Maria explained to me that there are many many crocodiles that live in the riverbed throughout the year. Before this well, when they were forced to draw water either from the flowing river during the rainy season or hand dug holes during the better part of the year, women and children were very vulnerable to crocodile attacks. It was not uncommon to hear of livestock or children who had to fetch water on behalf of the family  to have been confronted by one of these powerful creatures. In fact, one of the goats from her community was killed only two days ago. (From that point on, I was careful to stay very far away from the edge.)  Maria revealed that most people unfortunately died from the bite(s) –she knew of 20 people that died from a crocodile incident and only 10 that survived the attack. Those 10 survivors however have many problems- some do not have hands, others walk with a limp, and still others are bind. I had heard about the dangers of wildlife during my other well visits but this was the first well where conflicts with wild animals seemed to be a regular danger when fetching water. Lucas filled me in that this a big reason why we drilled the well in this area.

Now that they have a safe, clean water source, women are able to engage in other things, such as making jewelry, gathering firewood, caring for children, and tending after tourists! I found out that there are many travelers that pass through Archer’s Post, especially during the summer time. Now that they have more times on their hands and are no longer debilitated with water-borne diseases all day, women can now spend more time on their beadwork and jewelry to sell to these tourists. I was encouraged to hear that instead of each community for themselves, these ten villages work together as one big community and they share the profits amongst each other. During the high season, they can make a total of 5,000-15,000 KES ($62.5 – $187.5) each day! With water they can not only spread their culture but also make a living.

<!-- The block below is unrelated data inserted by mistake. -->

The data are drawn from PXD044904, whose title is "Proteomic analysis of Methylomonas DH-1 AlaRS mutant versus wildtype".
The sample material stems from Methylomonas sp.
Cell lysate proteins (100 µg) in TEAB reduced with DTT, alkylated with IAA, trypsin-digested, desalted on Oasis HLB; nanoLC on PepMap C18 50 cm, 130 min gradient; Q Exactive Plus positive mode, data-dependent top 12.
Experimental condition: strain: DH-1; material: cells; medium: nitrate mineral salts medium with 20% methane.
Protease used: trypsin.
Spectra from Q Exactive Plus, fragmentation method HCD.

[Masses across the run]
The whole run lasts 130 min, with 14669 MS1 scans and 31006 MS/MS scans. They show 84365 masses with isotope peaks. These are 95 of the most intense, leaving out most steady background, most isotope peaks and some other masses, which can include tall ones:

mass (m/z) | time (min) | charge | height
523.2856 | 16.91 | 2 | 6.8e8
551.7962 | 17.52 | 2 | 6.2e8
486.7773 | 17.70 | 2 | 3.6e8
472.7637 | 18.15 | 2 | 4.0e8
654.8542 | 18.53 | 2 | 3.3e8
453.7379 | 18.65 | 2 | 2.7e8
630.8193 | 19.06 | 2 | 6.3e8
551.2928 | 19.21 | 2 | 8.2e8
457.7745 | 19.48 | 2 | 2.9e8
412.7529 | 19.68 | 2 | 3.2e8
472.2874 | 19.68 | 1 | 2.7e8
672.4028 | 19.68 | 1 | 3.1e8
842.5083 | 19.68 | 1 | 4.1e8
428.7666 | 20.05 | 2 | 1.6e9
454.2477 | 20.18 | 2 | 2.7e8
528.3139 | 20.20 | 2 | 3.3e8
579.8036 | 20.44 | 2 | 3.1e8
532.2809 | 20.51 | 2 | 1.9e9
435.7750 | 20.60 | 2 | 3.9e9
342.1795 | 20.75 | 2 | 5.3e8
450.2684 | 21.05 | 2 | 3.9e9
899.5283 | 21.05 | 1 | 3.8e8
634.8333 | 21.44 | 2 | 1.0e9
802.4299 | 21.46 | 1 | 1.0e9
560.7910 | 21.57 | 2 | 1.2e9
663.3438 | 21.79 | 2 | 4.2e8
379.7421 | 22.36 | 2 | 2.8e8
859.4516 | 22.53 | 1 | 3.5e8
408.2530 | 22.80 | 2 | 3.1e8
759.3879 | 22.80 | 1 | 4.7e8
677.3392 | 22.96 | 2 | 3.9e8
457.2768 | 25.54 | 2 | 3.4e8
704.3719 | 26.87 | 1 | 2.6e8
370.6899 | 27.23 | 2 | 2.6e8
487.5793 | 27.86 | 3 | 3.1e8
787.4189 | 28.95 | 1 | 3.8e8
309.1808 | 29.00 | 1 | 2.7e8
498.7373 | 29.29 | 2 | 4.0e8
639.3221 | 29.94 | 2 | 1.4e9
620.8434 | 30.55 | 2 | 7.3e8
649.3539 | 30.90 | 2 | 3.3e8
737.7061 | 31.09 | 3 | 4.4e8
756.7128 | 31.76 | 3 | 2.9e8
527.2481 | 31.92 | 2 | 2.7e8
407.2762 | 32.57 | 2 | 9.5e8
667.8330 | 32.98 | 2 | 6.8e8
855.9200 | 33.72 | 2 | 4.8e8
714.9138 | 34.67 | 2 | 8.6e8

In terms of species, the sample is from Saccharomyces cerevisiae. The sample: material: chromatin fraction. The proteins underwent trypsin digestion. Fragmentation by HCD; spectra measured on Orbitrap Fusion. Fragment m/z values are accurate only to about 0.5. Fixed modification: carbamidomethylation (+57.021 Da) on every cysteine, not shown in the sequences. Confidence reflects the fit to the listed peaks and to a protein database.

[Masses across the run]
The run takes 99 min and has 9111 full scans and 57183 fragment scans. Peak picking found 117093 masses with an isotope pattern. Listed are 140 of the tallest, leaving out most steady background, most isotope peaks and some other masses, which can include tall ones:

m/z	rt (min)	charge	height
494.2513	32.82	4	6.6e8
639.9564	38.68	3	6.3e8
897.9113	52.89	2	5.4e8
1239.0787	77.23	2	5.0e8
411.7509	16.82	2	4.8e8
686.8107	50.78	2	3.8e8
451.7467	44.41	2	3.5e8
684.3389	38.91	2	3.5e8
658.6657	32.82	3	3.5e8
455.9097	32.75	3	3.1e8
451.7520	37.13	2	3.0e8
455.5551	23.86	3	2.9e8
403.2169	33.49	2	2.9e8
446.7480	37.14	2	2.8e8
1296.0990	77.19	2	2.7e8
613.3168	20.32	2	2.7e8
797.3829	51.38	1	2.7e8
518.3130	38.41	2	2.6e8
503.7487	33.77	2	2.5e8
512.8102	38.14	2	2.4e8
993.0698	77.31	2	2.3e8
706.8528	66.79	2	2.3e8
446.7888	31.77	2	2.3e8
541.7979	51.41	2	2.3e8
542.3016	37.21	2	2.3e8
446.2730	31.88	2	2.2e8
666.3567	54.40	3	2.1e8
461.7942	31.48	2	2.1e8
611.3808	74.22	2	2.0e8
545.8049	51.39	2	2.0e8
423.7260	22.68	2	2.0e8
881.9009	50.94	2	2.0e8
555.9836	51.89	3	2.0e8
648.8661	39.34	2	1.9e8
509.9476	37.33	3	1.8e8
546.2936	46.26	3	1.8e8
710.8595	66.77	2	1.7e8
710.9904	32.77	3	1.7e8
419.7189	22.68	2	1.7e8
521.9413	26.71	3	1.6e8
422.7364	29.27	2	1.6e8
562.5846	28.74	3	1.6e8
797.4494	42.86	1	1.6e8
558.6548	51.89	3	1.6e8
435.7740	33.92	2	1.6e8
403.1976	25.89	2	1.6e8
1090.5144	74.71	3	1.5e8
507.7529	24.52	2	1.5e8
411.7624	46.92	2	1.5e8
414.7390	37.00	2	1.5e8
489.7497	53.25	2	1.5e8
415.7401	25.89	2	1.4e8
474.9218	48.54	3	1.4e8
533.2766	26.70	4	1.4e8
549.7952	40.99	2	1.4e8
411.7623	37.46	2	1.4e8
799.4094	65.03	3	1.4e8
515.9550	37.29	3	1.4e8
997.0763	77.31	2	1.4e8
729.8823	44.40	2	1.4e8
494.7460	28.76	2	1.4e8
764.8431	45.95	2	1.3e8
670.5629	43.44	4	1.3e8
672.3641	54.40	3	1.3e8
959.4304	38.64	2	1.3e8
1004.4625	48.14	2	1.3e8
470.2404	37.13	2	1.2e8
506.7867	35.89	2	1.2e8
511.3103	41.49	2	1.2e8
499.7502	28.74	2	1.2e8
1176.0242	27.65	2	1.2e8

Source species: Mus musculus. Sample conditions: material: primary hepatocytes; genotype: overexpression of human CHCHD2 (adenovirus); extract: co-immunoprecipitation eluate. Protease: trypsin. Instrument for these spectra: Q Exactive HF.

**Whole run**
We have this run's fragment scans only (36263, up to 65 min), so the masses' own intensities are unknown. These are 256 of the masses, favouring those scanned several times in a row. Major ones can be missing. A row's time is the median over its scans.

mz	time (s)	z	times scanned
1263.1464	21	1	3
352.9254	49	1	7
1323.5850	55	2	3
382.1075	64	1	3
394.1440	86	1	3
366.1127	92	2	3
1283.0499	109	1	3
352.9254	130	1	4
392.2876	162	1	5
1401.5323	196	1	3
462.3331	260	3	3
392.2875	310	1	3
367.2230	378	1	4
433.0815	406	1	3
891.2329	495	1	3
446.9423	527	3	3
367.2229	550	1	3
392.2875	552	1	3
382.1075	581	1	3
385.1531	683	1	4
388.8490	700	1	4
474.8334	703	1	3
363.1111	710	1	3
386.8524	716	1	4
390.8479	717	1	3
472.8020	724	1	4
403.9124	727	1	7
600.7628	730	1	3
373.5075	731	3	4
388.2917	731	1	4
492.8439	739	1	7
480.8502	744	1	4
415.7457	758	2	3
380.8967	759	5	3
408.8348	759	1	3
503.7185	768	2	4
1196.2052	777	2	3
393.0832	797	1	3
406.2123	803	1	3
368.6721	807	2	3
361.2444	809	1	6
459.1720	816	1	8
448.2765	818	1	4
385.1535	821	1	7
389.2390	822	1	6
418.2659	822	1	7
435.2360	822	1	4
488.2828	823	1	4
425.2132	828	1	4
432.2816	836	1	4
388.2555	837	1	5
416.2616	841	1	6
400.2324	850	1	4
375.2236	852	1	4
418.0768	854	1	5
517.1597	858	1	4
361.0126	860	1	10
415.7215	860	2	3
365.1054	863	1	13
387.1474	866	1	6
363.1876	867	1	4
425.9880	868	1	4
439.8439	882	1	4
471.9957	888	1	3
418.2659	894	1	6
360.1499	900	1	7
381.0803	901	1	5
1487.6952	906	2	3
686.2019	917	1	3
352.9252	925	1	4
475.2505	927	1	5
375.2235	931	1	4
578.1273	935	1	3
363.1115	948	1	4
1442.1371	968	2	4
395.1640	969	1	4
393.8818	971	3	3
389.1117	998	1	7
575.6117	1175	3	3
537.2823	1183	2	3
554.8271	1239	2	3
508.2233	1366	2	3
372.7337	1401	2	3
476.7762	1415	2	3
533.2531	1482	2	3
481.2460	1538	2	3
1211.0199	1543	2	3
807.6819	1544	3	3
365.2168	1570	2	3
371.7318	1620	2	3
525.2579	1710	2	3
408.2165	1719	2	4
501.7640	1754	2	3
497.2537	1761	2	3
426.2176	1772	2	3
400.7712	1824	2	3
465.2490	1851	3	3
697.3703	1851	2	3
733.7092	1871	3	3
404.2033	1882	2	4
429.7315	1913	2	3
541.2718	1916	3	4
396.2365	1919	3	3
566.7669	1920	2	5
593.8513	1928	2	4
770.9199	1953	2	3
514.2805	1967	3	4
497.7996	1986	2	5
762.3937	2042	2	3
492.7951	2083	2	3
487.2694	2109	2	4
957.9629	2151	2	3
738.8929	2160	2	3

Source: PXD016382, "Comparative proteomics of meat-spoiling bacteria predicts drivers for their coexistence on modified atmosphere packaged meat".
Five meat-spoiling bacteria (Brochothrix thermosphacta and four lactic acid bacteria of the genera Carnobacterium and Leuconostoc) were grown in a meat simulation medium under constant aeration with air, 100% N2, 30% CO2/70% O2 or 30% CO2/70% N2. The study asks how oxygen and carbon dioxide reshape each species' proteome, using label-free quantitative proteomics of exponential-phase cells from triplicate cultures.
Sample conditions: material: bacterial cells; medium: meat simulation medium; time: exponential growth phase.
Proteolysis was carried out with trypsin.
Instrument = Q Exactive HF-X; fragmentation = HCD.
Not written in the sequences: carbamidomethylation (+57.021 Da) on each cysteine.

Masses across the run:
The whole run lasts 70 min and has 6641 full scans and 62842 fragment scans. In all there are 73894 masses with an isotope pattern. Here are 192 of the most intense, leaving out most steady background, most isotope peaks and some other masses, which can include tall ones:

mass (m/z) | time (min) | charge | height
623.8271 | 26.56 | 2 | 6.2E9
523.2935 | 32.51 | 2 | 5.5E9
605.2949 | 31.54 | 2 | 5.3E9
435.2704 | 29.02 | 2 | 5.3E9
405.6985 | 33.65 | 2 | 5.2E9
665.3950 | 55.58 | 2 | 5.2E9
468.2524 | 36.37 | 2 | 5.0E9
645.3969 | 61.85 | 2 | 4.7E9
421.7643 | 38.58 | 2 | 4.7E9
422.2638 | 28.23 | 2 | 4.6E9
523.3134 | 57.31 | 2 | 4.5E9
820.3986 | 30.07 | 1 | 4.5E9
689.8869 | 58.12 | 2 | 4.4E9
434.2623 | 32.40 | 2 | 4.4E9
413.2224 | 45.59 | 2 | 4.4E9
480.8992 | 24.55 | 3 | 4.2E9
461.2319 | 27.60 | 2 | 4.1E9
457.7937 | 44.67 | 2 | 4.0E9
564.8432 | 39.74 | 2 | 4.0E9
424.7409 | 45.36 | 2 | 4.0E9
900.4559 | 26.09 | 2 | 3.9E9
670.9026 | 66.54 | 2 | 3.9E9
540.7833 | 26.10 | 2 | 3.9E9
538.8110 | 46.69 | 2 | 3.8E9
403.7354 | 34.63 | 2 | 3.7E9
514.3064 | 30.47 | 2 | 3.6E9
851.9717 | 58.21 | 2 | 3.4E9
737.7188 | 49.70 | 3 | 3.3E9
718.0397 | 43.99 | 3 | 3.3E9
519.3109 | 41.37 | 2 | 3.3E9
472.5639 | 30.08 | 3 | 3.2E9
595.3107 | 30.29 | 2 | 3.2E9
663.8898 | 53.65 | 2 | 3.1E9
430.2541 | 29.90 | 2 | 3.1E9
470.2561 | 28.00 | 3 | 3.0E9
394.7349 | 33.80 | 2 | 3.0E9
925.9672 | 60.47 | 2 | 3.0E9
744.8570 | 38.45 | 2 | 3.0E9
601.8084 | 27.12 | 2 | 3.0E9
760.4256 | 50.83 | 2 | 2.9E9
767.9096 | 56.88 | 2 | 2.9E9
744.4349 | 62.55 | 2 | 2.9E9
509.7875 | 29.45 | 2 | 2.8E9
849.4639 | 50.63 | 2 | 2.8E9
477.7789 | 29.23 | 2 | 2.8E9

As for the children, they are now able to go to school. In fact, in her community, they were able to start a preschool where toddlers as young as two years old now attend. From her village of 40 people, most of children (about 20 or so) now attend school whether it be nursery, primary or secondary. When asked what was the ratio of girls to boys, Maria said that most of the school children are girls, mainly because there are more girls than boys in this village. It was great to hear how these girls now have the opportunity to pursue an education!

While we were still on the topic of school children, I told Maria that this well was funded entirely by school children back in the States! These students from Woodside Elementary School worked tirelessly in their fundraising efforts and even held a walk-a-thon to raise enough money to drill this well. We asked if she had anything she wanted to say to these children and she began by saying how much they appreciate the well because of the benefits clean water brings. She encourages the Woodside students to continue their efforts because she can testify personally the good things that they have done for this community. She hopes that one day there can be wells all around Archer’s Post to help everyone who still doesn’t have access to clean water. She ended by saying thank you on behalf of herself and the community and she hopes that one day these children can help her and her people again.  Hearing about the work that these students put in and seeing the fruits of their labor reminds me that we are never too young or small to make a big difference in this world!